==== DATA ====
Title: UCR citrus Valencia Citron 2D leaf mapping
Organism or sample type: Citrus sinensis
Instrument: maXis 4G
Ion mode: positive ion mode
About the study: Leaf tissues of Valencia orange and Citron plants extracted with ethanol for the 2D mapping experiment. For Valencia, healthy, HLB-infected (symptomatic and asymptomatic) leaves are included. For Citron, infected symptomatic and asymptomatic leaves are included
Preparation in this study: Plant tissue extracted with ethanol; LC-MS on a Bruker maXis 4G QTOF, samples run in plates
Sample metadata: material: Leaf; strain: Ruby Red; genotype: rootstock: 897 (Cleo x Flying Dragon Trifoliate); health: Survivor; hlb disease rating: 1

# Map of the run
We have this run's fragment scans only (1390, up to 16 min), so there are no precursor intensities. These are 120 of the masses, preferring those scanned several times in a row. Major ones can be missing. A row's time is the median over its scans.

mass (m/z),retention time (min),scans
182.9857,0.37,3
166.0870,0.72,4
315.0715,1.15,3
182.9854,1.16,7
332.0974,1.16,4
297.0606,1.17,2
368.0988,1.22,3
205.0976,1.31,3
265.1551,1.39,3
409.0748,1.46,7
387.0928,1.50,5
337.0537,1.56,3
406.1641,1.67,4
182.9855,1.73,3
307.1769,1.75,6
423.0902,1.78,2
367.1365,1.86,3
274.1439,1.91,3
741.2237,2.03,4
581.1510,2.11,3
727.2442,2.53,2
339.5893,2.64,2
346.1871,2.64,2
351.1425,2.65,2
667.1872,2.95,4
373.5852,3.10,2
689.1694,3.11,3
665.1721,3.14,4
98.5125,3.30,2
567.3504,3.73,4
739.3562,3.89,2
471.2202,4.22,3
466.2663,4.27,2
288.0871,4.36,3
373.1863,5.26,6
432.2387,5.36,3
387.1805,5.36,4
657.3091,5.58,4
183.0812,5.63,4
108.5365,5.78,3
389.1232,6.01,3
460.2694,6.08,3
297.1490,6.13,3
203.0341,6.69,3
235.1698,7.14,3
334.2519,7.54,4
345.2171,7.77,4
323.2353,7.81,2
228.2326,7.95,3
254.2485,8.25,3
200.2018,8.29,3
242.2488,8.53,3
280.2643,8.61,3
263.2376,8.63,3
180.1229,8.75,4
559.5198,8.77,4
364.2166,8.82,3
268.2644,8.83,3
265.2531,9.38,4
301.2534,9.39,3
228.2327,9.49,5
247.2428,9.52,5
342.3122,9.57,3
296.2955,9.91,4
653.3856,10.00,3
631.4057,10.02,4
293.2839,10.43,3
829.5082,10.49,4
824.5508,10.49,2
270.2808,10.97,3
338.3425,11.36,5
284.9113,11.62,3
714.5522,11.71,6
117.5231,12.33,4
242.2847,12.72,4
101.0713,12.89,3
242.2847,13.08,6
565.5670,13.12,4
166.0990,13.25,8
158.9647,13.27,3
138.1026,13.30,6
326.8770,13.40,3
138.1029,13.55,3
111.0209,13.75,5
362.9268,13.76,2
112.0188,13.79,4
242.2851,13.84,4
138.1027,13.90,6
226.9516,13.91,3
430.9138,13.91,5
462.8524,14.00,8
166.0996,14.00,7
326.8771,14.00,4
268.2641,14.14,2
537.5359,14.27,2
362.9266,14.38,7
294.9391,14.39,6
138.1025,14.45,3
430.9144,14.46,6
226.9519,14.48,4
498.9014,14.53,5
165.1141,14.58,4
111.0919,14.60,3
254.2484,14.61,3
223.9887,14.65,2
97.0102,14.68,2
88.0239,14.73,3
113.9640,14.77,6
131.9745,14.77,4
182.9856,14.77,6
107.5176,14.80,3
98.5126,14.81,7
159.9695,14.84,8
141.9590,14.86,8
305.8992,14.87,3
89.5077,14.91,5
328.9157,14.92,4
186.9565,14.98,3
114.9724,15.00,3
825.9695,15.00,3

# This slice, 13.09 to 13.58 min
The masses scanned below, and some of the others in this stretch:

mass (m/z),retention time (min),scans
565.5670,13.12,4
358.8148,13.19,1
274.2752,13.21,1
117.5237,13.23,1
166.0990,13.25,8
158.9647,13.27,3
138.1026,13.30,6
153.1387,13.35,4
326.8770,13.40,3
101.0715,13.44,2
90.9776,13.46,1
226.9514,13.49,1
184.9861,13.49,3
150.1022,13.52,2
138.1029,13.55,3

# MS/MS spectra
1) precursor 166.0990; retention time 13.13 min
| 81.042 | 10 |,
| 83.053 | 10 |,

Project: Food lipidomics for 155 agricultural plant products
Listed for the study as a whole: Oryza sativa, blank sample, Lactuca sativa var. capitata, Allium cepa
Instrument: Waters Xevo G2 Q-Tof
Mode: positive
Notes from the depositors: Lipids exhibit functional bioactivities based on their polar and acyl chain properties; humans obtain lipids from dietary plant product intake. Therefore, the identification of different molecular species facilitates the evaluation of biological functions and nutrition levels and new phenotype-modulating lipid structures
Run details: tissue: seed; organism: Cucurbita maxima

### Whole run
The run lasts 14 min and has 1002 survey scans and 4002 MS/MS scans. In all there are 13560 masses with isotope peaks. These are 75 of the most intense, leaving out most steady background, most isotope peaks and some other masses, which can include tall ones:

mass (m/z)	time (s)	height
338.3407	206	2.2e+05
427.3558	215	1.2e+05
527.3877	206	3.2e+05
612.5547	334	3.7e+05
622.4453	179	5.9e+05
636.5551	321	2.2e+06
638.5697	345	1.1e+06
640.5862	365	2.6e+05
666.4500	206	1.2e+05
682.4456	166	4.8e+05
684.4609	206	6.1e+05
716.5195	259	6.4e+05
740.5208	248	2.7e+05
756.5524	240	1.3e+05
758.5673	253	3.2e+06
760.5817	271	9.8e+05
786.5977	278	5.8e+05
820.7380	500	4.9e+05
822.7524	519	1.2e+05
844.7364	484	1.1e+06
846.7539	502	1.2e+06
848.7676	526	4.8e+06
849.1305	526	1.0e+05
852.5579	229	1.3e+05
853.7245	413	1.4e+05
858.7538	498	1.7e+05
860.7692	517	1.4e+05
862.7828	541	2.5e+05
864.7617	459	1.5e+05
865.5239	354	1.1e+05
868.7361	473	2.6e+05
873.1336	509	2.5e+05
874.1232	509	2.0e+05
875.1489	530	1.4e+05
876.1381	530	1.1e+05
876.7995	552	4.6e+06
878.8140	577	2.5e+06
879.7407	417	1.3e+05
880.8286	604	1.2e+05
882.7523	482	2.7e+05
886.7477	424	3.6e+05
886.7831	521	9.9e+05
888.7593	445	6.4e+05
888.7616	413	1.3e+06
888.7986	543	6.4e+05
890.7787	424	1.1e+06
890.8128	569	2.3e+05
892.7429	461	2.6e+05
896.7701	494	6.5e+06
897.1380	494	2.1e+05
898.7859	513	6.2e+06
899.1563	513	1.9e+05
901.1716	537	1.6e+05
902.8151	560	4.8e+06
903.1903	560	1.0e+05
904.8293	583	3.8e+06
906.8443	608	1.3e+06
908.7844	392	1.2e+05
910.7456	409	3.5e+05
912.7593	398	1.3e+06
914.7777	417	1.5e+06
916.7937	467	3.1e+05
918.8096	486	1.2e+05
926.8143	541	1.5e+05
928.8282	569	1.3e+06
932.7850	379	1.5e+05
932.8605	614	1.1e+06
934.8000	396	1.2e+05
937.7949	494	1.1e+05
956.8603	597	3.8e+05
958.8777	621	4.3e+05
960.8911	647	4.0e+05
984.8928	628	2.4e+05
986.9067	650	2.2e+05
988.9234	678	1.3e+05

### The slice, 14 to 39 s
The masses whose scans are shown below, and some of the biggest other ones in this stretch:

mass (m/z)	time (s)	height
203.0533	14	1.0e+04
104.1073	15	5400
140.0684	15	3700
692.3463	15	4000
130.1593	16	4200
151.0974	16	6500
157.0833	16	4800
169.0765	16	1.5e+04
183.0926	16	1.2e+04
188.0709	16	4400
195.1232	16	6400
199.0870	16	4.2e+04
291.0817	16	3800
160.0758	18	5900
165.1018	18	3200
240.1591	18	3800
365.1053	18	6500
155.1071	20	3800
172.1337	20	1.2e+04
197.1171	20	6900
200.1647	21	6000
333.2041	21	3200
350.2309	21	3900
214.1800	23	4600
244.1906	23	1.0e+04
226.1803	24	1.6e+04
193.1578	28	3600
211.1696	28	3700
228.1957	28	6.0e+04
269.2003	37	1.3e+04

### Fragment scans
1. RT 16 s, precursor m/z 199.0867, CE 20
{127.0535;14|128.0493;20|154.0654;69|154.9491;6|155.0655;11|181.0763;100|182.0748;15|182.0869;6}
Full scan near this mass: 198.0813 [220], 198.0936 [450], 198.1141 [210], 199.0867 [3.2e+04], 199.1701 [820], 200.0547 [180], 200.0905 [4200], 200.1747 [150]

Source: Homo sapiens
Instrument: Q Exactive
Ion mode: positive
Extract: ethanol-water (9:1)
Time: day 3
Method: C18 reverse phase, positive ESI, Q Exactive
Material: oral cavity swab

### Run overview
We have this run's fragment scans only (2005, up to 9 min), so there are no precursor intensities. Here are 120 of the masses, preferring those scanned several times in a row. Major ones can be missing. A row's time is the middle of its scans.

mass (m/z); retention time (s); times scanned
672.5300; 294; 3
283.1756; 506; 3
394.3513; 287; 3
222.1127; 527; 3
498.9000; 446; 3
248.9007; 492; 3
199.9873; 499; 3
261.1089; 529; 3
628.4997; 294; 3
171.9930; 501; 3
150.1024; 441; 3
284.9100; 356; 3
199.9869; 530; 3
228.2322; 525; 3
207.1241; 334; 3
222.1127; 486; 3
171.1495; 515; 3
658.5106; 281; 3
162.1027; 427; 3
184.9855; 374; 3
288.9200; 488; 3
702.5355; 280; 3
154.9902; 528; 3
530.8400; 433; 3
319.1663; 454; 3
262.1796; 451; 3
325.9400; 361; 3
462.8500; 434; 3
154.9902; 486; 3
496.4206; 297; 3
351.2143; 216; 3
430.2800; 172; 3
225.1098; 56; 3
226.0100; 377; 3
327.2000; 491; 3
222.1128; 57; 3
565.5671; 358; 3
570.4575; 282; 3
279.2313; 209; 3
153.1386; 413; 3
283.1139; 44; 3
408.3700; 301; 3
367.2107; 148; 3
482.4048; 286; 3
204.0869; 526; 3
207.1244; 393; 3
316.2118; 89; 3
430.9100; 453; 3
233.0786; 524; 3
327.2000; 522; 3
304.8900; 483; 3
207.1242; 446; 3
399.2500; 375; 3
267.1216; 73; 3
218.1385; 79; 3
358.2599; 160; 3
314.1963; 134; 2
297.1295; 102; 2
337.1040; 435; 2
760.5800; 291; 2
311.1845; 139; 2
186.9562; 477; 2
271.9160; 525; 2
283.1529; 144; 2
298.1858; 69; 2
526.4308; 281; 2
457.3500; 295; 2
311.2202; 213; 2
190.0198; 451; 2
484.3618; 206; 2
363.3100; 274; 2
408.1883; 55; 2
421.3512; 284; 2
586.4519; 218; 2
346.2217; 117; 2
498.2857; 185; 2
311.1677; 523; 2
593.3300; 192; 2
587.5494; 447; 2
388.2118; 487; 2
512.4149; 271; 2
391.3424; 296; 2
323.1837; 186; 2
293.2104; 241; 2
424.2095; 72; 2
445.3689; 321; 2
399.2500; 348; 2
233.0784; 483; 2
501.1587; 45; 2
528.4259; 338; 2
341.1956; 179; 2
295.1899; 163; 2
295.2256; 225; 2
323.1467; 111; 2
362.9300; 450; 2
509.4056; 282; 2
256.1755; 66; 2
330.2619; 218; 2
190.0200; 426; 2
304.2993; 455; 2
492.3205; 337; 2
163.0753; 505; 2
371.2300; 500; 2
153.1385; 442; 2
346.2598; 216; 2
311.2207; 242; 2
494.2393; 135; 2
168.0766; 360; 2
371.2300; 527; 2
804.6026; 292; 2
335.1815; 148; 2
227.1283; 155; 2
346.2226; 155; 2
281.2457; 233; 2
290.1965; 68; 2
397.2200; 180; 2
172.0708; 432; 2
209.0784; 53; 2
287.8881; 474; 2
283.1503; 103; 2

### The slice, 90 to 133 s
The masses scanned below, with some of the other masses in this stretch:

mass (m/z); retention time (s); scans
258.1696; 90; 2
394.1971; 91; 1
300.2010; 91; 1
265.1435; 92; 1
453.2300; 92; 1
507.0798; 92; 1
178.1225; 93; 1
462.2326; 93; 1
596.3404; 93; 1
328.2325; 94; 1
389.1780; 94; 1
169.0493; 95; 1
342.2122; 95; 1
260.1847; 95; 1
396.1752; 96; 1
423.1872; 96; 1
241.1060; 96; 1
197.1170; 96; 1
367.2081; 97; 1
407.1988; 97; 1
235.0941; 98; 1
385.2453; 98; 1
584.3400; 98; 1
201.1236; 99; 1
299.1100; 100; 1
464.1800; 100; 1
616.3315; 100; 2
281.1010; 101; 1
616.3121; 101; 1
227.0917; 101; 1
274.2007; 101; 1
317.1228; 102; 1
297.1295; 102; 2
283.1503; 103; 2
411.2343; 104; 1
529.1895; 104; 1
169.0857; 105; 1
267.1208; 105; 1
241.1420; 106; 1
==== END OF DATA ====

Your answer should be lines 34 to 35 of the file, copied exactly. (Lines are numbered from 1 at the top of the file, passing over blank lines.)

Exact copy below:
351.1425,2.65,2
667.1872,2.95,4